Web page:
I think I’ve decided why I don’t like them.

Before we start, you should probably read this article.

Recently I spent a few days in Australia for a friend’s wedding, and then went to Vietnam before returning home. Vietnam was the first developing country I have been too. I was quite surprised to see things like a regular garbage collection in the city and sealed roads in parts of the countryside. Although, as was pointed out to me, I was only looking in the places that tourists look.

To give an example of the cost of living, I spent more on my subway ticket from Fukuoka airport to home (390yen) than I did for a food each day in Veitnam. As an indication of the role of the government in povery alleviation, the povery line was increased to US$380/year so more people are able to obtain benefits from the government. That something even Australia has trouble doing. But on the same note, a man was sent to gaol for distorting government policies. Guess you can’t have everything.

But seeing Vietnam try and rebuild itself has both positive and negative aspects. Vietnam has joined the WTO, and is a major exporter of rice. And more foreign tourists are entering the country (and thus spending dollars.) I think a lot of these Asian countries will start to overtake America as major economic powerhouses. As America becomes more isolated, and well, like the strange rich uncle who sits in the corner babbling to himself, the rest of the world will continue overtake it.

But the down side is that Western products are starting to infiltrate their market. One might not think that it’s a bad thing, but for every tube of Colgate Toothpaste that costs a day’s wage to buy, generates more rubbish than most people produce in that day, and provides a symbol of wealth that many just can’t afford but feel they must have, I’m not sure it’s a good thing. The supermarket I went to with some Japanese friend’s I had met, for me seemed totally opulent. (For them, it was a cheap place to buy gifts to take home.) In a country where most people stuggle to provide for themselves, buying an imported Australian fruit juice for more than what most meals cost seemed just plain wrong.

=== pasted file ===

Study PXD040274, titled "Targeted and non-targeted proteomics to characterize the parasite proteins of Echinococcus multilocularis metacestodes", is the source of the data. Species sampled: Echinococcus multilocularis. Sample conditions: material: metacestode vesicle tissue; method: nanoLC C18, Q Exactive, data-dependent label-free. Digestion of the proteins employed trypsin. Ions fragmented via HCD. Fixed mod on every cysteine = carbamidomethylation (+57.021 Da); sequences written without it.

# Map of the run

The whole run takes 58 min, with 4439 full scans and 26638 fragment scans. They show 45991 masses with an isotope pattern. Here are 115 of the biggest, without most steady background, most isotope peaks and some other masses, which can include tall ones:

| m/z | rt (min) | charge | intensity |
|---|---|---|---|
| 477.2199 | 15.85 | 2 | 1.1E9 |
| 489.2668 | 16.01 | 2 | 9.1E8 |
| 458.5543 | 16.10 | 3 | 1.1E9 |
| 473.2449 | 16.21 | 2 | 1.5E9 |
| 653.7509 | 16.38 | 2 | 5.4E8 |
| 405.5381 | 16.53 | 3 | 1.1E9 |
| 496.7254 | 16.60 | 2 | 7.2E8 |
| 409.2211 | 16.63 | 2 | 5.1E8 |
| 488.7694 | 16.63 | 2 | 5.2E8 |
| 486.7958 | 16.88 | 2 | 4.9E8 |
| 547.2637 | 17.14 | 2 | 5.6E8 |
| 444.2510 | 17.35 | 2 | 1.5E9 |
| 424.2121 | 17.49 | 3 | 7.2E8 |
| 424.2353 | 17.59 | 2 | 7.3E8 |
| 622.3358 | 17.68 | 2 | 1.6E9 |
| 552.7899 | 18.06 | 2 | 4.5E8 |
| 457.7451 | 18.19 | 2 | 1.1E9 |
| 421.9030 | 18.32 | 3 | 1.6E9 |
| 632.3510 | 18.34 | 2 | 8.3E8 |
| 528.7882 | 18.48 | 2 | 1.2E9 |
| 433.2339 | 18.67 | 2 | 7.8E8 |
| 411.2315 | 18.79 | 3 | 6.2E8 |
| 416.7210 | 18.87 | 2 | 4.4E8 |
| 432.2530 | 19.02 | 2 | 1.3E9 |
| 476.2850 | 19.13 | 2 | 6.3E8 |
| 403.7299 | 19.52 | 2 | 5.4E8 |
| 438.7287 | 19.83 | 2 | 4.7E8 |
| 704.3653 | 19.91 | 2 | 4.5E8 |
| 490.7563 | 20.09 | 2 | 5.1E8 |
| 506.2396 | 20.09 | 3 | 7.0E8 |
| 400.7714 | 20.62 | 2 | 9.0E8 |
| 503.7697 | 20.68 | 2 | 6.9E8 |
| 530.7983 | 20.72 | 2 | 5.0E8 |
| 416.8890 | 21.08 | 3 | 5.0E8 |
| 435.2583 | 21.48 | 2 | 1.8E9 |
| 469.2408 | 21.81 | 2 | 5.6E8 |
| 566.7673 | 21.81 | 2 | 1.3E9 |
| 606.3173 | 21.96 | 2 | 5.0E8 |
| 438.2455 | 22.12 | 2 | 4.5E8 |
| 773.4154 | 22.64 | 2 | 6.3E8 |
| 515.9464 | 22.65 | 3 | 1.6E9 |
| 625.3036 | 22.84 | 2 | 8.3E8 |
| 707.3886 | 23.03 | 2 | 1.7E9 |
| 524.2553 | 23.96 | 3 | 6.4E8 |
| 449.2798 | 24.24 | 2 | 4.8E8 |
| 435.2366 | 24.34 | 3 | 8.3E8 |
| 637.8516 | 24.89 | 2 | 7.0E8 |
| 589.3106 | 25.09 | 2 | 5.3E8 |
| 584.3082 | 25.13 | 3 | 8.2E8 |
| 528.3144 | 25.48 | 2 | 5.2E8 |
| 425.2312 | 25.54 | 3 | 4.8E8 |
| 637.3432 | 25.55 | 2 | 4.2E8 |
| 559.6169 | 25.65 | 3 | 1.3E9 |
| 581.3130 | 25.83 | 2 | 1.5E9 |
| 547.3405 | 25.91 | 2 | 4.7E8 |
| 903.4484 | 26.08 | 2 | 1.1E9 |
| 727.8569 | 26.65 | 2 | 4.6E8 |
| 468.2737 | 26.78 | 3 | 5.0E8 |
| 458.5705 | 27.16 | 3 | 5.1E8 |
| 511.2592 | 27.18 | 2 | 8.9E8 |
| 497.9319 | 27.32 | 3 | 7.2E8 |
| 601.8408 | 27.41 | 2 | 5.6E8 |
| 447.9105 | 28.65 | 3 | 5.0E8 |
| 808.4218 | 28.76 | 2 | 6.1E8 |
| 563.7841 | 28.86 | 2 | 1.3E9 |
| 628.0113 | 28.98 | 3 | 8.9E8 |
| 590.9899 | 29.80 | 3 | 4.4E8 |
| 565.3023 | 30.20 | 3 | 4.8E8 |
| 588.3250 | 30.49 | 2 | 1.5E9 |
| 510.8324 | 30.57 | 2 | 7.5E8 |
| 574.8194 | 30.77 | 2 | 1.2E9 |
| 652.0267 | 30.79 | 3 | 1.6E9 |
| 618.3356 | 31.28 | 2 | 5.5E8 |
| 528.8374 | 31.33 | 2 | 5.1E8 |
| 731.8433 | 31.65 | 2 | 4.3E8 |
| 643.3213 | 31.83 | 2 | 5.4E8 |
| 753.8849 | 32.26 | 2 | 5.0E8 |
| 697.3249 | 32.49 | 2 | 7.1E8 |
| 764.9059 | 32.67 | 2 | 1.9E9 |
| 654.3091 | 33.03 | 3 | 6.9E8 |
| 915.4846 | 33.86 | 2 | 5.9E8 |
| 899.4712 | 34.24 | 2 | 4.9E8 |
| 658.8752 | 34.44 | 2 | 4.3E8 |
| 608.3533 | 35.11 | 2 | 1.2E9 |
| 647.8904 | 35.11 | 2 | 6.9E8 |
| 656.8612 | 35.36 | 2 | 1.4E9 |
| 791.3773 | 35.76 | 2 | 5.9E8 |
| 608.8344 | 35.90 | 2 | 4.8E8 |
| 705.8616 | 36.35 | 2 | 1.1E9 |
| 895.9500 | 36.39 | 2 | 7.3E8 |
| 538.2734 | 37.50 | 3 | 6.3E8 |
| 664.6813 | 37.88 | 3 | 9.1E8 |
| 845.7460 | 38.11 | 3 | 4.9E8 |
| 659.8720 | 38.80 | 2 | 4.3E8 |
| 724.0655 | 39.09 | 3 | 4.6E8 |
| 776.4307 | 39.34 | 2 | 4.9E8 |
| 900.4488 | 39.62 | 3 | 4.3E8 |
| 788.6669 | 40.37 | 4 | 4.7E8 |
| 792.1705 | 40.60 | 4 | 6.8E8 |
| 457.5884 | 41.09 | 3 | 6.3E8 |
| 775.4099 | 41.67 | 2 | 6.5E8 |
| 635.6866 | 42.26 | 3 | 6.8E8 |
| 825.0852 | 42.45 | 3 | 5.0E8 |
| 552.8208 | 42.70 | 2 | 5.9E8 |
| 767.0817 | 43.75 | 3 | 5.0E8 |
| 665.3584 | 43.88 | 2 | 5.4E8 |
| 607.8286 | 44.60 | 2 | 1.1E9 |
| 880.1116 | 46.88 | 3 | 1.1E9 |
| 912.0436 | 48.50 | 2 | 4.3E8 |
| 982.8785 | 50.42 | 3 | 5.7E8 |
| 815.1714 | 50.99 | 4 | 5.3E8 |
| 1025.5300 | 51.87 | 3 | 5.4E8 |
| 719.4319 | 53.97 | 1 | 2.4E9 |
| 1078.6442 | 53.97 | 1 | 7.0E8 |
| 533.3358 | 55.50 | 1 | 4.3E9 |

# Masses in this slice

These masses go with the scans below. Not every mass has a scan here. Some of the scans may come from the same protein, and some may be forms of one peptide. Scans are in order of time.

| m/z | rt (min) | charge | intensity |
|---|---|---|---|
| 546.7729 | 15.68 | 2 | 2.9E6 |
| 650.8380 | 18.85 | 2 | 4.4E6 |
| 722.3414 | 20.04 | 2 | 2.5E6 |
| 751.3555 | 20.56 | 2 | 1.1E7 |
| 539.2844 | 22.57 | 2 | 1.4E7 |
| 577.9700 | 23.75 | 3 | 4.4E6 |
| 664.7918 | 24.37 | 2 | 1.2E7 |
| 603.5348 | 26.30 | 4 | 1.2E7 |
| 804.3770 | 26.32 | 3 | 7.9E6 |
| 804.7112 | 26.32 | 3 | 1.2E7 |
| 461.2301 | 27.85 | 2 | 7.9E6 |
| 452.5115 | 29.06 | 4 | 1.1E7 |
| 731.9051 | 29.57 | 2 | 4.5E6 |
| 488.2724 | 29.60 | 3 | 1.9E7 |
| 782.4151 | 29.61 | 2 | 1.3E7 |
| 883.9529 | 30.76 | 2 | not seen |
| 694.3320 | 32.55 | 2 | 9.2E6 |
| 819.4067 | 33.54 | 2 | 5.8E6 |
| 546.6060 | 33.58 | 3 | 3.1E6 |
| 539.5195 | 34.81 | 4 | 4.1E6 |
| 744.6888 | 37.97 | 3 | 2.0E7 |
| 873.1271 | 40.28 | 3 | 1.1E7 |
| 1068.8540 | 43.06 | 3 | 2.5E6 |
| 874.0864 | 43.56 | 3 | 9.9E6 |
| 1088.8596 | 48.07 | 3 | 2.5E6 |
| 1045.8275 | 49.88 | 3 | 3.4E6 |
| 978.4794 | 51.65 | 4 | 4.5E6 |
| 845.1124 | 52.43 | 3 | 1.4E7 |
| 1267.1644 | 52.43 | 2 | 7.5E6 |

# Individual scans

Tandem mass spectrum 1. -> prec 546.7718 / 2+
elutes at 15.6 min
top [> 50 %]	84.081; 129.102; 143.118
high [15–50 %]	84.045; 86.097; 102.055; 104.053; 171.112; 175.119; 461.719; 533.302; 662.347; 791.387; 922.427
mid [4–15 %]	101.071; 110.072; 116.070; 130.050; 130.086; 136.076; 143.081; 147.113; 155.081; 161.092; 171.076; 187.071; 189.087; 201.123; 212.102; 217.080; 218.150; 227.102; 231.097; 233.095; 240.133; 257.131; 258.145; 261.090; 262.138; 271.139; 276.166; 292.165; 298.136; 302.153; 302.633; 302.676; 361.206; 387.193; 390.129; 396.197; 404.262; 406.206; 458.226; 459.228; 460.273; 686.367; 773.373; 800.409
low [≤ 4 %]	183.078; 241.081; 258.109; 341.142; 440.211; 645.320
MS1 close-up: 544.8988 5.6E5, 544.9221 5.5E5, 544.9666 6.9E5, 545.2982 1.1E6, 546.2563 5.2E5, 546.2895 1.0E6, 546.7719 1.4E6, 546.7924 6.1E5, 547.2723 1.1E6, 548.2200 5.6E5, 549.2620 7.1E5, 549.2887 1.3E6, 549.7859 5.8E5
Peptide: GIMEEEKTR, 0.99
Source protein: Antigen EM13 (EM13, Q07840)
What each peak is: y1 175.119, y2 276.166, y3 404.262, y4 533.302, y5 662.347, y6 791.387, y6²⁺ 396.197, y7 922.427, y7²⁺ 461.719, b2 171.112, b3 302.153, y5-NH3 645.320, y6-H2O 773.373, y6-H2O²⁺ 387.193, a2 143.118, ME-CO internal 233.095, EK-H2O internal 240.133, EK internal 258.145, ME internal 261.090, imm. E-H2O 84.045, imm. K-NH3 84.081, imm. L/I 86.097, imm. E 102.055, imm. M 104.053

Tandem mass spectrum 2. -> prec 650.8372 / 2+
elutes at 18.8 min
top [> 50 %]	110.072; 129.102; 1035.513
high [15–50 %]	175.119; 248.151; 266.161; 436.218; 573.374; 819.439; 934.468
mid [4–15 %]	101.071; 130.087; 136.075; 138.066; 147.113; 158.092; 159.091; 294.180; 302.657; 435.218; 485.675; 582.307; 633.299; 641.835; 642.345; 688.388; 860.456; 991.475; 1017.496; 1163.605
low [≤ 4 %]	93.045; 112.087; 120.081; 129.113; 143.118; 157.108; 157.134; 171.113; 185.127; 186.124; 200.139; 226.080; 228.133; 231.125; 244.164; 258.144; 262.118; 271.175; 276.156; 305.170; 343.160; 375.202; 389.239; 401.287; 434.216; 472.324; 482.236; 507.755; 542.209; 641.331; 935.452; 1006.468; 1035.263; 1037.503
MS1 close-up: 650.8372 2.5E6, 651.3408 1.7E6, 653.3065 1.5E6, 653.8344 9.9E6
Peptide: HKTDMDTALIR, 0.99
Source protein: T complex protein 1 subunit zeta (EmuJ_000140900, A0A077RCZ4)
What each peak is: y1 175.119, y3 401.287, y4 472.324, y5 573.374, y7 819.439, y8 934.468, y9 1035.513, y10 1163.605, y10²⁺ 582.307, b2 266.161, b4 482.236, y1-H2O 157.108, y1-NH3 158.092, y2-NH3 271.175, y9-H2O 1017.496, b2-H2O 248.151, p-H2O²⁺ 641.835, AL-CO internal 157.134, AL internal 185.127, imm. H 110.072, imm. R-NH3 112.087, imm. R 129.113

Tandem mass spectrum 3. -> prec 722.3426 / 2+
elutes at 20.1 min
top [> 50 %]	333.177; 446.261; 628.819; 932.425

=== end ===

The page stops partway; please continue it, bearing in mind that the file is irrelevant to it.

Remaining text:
When I got back to Japan, I spent some time in Osaka between flights. So I went up to a place I like called America Mura where all the cool kids hang out, wearing cool fashion, from cool shops. I met an American who had been working in Korea for quite a few years teaching English. He said he preferred teaching children because if he taught adults, then he’d have too strong a desire to want to sleep with them. For about an hour he talked to me. Note, I didn’t say “we talked.” He talked at me might be a better way of expressing it. After acquiescing for longer than I should have, I appologised and made my exit as I had a flight to catch. It was a lie, I still had a few hours still left but I just didn’t want to stay there any longer.

I wonder how Americans manage to get anything done. They spend so much time talking, and talking about themselves, without actually listening to what anyone else might have to say, that I think their society must grind to a halt when the sun rises, and only slowly recovers when everyone goes to sleep. Or perhaps they talk in their sleep as well, just to make sure they can still be heard.

So, here I am back in Japan. Where it’s easy. I’m tired of pigheadedness, of people boring me with stories that I have no idea what the hell they are on about. Of people talking to me, thinking I might have one iota of interest in them. So why are you here?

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